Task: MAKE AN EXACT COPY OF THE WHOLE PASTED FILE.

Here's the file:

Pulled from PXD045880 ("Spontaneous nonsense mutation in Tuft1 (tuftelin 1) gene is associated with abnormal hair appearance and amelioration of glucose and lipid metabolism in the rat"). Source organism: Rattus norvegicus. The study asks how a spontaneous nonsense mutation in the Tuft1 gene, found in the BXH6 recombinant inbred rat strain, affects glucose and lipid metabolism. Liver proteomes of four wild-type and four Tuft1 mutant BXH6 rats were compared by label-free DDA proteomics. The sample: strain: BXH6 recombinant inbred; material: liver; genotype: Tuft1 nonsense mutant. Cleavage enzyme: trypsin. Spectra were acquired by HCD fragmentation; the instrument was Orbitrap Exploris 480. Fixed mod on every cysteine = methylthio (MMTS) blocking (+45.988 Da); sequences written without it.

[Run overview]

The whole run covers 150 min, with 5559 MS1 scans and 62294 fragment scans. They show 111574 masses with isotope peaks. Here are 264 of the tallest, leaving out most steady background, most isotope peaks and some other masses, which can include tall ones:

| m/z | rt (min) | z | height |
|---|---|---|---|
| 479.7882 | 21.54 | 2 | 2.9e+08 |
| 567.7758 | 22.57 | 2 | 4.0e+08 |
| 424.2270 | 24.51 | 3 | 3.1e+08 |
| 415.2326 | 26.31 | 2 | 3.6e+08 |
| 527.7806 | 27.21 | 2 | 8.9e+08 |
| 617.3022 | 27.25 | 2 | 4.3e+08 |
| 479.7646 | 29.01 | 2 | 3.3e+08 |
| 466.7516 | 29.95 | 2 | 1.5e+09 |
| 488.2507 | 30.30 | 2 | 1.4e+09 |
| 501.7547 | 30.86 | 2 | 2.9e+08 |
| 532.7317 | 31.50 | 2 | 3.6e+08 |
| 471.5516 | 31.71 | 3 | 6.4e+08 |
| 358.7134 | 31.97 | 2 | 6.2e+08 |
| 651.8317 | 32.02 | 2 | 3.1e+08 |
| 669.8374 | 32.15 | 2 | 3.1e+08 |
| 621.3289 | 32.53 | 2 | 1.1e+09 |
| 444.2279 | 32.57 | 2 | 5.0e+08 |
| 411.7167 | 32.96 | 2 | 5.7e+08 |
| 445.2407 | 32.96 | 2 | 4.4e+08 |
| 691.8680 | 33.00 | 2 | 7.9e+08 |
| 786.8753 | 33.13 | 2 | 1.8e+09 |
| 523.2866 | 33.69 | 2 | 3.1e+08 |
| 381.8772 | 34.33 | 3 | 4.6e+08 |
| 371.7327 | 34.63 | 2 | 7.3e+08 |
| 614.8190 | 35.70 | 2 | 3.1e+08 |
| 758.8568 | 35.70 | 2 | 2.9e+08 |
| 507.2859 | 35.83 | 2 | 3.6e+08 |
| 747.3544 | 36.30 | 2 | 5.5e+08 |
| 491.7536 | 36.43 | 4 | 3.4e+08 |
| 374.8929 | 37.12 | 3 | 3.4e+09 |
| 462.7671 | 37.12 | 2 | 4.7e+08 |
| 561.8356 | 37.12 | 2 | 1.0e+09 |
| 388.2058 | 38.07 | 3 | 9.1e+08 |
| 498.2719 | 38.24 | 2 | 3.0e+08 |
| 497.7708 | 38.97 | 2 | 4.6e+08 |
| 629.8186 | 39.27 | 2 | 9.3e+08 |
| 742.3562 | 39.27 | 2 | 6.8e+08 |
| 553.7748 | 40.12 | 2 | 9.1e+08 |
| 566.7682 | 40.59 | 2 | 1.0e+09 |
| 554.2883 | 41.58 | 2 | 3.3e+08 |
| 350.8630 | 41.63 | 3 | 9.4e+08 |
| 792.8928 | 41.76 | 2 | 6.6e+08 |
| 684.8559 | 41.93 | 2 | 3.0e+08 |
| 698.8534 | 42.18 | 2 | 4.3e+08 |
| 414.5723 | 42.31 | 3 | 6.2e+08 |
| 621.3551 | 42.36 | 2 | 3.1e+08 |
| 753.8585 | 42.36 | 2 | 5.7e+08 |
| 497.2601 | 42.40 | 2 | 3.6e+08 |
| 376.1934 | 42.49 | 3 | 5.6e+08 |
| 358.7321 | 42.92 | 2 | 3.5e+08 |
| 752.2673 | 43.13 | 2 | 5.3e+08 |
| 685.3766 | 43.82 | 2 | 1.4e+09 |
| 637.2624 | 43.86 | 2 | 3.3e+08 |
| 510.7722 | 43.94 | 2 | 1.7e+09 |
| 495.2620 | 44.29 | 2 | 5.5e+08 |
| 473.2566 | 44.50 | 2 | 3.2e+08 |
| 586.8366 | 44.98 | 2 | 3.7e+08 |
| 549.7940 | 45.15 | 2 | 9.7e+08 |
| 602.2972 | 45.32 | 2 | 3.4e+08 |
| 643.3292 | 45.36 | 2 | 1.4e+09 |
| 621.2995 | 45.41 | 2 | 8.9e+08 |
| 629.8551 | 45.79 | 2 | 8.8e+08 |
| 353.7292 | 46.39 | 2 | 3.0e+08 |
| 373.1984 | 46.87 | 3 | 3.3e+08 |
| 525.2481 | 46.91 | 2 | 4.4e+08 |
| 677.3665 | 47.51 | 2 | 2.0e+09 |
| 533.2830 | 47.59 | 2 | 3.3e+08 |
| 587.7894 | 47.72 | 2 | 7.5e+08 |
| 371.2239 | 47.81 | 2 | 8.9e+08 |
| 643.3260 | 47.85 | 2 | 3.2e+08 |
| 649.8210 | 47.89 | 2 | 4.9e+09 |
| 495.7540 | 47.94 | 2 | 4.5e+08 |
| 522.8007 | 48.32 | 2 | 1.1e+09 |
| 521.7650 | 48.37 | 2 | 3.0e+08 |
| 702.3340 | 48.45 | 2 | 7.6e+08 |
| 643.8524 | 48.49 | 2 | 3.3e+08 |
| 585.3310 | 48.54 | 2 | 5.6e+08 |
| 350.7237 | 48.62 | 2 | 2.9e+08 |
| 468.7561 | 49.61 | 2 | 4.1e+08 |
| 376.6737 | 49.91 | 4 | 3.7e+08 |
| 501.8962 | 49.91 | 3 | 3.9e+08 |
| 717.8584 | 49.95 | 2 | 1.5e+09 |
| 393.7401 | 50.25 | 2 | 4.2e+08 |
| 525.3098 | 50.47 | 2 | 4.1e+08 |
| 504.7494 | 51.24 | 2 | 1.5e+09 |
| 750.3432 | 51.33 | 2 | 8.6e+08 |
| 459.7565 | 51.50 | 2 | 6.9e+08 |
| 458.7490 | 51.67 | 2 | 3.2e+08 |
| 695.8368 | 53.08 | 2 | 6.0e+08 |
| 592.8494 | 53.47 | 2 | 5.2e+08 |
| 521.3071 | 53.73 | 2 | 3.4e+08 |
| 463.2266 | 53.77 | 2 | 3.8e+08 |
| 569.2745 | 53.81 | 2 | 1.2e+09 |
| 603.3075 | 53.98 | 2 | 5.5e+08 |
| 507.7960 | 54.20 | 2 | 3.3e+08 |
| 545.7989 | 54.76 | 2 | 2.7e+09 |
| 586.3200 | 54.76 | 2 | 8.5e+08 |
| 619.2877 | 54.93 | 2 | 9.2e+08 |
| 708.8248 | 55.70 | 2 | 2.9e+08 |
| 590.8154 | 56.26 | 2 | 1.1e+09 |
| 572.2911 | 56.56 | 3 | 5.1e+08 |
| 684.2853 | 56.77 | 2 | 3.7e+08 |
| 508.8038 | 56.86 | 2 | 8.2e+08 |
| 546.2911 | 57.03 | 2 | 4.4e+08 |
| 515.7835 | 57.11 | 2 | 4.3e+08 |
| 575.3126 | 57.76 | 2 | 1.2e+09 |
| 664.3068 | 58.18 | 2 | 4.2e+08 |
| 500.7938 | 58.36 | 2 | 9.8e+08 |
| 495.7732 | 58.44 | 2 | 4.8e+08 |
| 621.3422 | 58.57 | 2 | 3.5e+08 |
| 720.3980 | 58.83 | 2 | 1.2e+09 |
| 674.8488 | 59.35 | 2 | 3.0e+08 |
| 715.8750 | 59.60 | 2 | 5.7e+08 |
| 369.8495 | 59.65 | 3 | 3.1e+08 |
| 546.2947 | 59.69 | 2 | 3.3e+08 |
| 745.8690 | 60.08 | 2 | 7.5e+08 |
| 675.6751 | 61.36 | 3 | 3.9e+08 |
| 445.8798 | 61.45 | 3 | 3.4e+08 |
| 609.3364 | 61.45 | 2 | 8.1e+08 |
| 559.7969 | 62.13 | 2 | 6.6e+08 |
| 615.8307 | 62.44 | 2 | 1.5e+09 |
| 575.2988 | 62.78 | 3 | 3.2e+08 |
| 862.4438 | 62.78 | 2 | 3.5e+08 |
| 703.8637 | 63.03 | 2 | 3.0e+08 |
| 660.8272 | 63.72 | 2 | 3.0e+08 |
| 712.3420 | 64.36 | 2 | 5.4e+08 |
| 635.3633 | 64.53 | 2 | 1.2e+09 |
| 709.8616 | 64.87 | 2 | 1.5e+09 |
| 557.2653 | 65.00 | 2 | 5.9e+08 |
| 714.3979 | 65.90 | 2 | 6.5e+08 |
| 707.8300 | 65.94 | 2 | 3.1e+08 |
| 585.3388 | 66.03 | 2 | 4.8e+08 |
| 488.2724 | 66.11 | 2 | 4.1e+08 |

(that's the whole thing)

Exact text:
Pulled from PXD045880 ("Spontaneous nonsense mutation in Tuft1 (tuftelin 1) gene is associated with abnormal hair appearance and amelioration of glucose and lipid metabolism in the rat"). Source organism: Rattus norvegicus. The study asks how a spontaneous nonsense mutation in the Tuft1 gene, found in the BXH6 recombinant inbred rat strain, affects glucose and lipid metabolism. Liver proteomes of four wild-type and four Tuft1 mutant BXH6 rats were compared by label-free DDA proteomics. The sample: strain: BXH6 recombinant inbred; material: liver; genotype: Tuft1 nonsense mutant. Cleavage enzyme: trypsin. Spectra were acquired by HCD fragmentation; the instrument was Orbitrap Exploris 480. Fixed mod on every cysteine = methylthio (MMTS) blocking (+45.988 Da); sequences written without it.

[Run overview]

The whole run covers 150 min, with 5559 MS1 scans and 62294 fragment scans. They show 111574 masses with isotope peaks. Here are 264 of the tallest, leaving out most steady background, most isotope peaks and some other masses, which can include tall ones:

| m/z | rt (min) | z | height |
|---|---|---|---|
| 479.7882 | 21.54 | 2 | 2.9e+08 |
| 567.7758 | 22.57 | 2 | 4.0e+08 |
| 424.2270 | 24.51 | 3 | 3.1e+08 |
| 415.2326 | 26.31 | 2 | 3.6e+08 |
| 527.7806 | 27.21 | 2 | 8.9e+08 |
| 617.3022 | 27.25 | 2 | 4.3e+08 |
| 479.7646 | 29.01 | 2 | 3.3e+08 |
| 466.7516 | 29.95 | 2 | 1.5e+09 |
| 488.2507 | 30.30 | 2 | 1.4e+09 |
| 501.7547 | 30.86 | 2 | 2.9e+08 |
| 532.7317 | 31.50 | 2 | 3.6e+08 |
| 471.5516 | 31.71 | 3 | 6.4e+08 |
| 358.7134 | 31.97 | 2 | 6.2e+08 |
| 651.8317 | 32.02 | 2 | 3.1e+08 |
| 669.8374 | 32.15 | 2 | 3.1e+08 |
| 621.3289 | 32.53 | 2 | 1.1e+09 |
| 444.2279 | 32.57 | 2 | 5.0e+08 |
| 411.7167 | 32.96 | 2 | 5.7e+08 |
| 445.2407 | 32.96 | 2 | 4.4e+08 |
| 691.8680 | 33.00 | 2 | 7.9e+08 |
| 786.8753 | 33.13 | 2 | 1.8e+09 |
| 523.2866 | 33.69 | 2 | 3.1e+08 |
| 381.8772 | 34.33 | 3 | 4.6e+08 |
| 371.7327 | 34.63 | 2 | 7.3e+08 |
| 614.8190 | 35.70 | 2 | 3.1e+08 |
| 758.8568 | 35.70 | 2 | 2.9e+08 |
| 507.2859 | 35.83 | 2 | 3.6e+08 |
| 747.3544 | 36.30 | 2 | 5.5e+08 |
| 491.7536 | 36.43 | 4 | 3.4e+08 |
| 374.8929 | 37.12 | 3 | 3.4e+09 |
| 462.7671 | 37.12 | 2 | 4.7e+08 |
| 561.8356 | 37.12 | 2 | 1.0e+09 |
| 388.2058 | 38.07 | 3 | 9.1e+08 |
| 498.2719 | 38.24 | 2 | 3.0e+08 |
| 497.7708 | 38.97 | 2 | 4.6e+08 |
| 629.8186 | 39.27 | 2 | 9.3e+08 |
| 742.3562 | 39.27 | 2 | 6.8e+08 |
| 553.7748 | 40.12 | 2 | 9.1e+08 |
| 566.7682 | 40.59 | 2 | 1.0e+09 |
| 554.2883 | 41.58 | 2 | 3.3e+08 |
| 350.8630 | 41.63 | 3 | 9.4e+08 |
| 792.8928 | 41.76 | 2 | 6.6e+08 |
| 684.8559 | 41.93 | 2 | 3.0e+08 |
| 698.8534 | 42.18 | 2 | 4.3e+08 |
| 414.5723 | 42.31 | 3 | 6.2e+08 |
| 621.3551 | 42.36 | 2 | 3.1e+08 |
| 753.8585 | 42.36 | 2 | 5.7e+08 |
| 497.2601 | 42.40 | 2 | 3.6e+08 |
| 376.1934 | 42.49 | 3 | 5.6e+08 |
| 358.7321 | 42.92 | 2 | 3.5e+08 |
| 752.2673 | 43.13 | 2 | 5.3e+08 |
| 685.3766 | 43.82 | 2 | 1.4e+09 |
| 637.2624 | 43.86 | 2 | 3.3e+08 |
| 510.7722 | 43.94 | 2 | 1.7e+09 |
| 495.2620 | 44.29 | 2 | 5.5e+08 |
| 473.2566 | 44.50 | 2 | 3.2e+08 |
| 586.8366 | 44.98 | 2 | 3.7e+08 |
| 549.7940 | 45.15 | 2 | 9.7e+08 |
| 602.2972 | 45.32 | 2 | 3.4e+08 |
| 643.3292 | 45.36 | 2 | 1.4e+09 |
| 621.2995 | 45.41 | 2 | 8.9e+08 |
| 629.8551 | 45.79 | 2 | 8.8e+08 |
| 353.7292 | 46.39 | 2 | 3.0e+08 |
| 373.1984 | 46.87 | 3 | 3.3e+08 |
| 525.2481 | 46.91 | 2 | 4.4e+08 |
| 677.3665 | 47.51 | 2 | 2.0e+09 |
| 533.2830 | 47.59 | 2 | 3.3e+08 |
| 587.7894 | 47.72 | 2 | 7.5e+08 |
| 371.2239 | 47.81 | 2 | 8.9e+08 |
| 643.3260 | 47.85 | 2 | 3.2e+08 |
| 649.8210 | 47.89 | 2 | 4.9e+09 |
| 495.7540 | 47.94 | 2 | 4.5e+08 |
| 522.8007 | 48.32 | 2 | 1.1e+09 |
| 521.7650 | 48.37 | 2 | 3.0e+08 |
| 702.3340 | 48.45 | 2 | 7.6e+08 |
| 643.8524 | 48.49 | 2 | 3.3e+08 |
| 585.3310 | 48.54 | 2 | 5.6e+08 |
| 350.7237 | 48.62 | 2 | 2.9e+08 |
| 468.7561 | 49.61 | 2 | 4.1e+08 |
| 376.6737 | 49.91 | 4 | 3.7e+08 |
| 501.8962 | 49.91 | 3 | 3.9e+08 |
| 717.8584 | 49.95 | 2 | 1.5e+09 |
| 393.7401 | 50.25 | 2 | 4.2e+08 |
| 525.3098 | 50.47 | 2 | 4.1e+08 |
| 504.7494 | 51.24 | 2 | 1.5e+09 |
| 750.3432 | 51.33 | 2 | 8.6e+08 |
| 459.7565 | 51.50 | 2 | 6.9e+08 |
| 458.7490 | 51.67 | 2 | 3.2e+08 |
| 695.8368 | 53.08 | 2 | 6.0e+08 |
| 592.8494 | 53.47 | 2 | 5.2e+08 |
| 521.3071 | 53.73 | 2 | 3.4e+08 |
| 463.2266 | 53.77 | 2 | 3.8e+08 |
| 569.2745 | 53.81 | 2 | 1.2e+09 |
| 603.3075 | 53.98 | 2 | 5.5e+08 |
| 507.7960 | 54.20 | 2 | 3.3e+08 |
| 545.7989 | 54.76 | 2 | 2.7e+09 |
| 586.3200 | 54.76 | 2 | 8.5e+08 |
| 619.2877 | 54.93 | 2 | 9.2e+08 |
| 708.8248 | 55.70 | 2 | 2.9e+08 |
| 590.8154 | 56.26 | 2 | 1.1e+09 |
| 572.2911 | 56.56 | 3 | 5.1e+08 |
| 684.2853 | 56.77 | 2 | 3.7e+08 |
| 508.8038 | 56.86 | 2 | 8.2e+08 |
| 546.2911 | 57.03 | 2 | 4.4e+08 |
| 515.7835 | 57.11 | 2 | 4.3e+08 |
| 575.3126 | 57.76 | 2 | 1.2e+09 |
| 664.3068 | 58.18 | 2 | 4.2e+08 |
| 500.7938 | 58.36 | 2 | 9.8e+08 |
| 495.7732 | 58.44 | 2 | 4.8e+08 |
| 621.3422 | 58.57 | 2 | 3.5e+08 |
| 720.3980 | 58.83 | 2 | 1.2e+09 |
| 674.8488 | 59.35 | 2 | 3.0e+08 |
| 715.8750 | 59.60 | 2 | 5.7e+08 |
| 369.8495 | 59.65 | 3 | 3.1e+08 |
| 546.2947 | 59.69 | 2 | 3.3e+08 |
| 745.8690 | 60.08 | 2 | 7.5e+08 |
| 675.6751 | 61.36 | 3 | 3.9e+08 |
| 445.8798 | 61.45 | 3 | 3.4e+08 |
| 609.3364 | 61.45 | 2 | 8.1e+08 |
| 559.7969 | 62.13 | 2 | 6.6e+08 |
| 615.8307 | 62.44 | 2 | 1.5e+09 |
| 575.2988 | 62.78 | 3 | 3.2e+08 |
| 862.4438 | 62.78 | 2 | 3.5e+08 |
| 703.8637 | 63.03 | 2 | 3.0e+08 |
| 660.8272 | 63.72 | 2 | 3.0e+08 |
| 712.3420 | 64.36 | 2 | 5.4e+08 |
| 635.3633 | 64.53 | 2 | 1.2e+09 |
| 709.8616 | 64.87 | 2 | 1.5e+09 |
| 557.2653 | 65.00 | 2 | 5.9e+08 |
| 714.3979 | 65.90 | 2 | 6.5e+08 |
| 707.8300 | 65.94 | 2 | 3.1e+08 |
| 585.3388 | 66.03 | 2 | 4.8e+08 |
| 488.2724 | 66.11 | 2 | 4.1e+08 |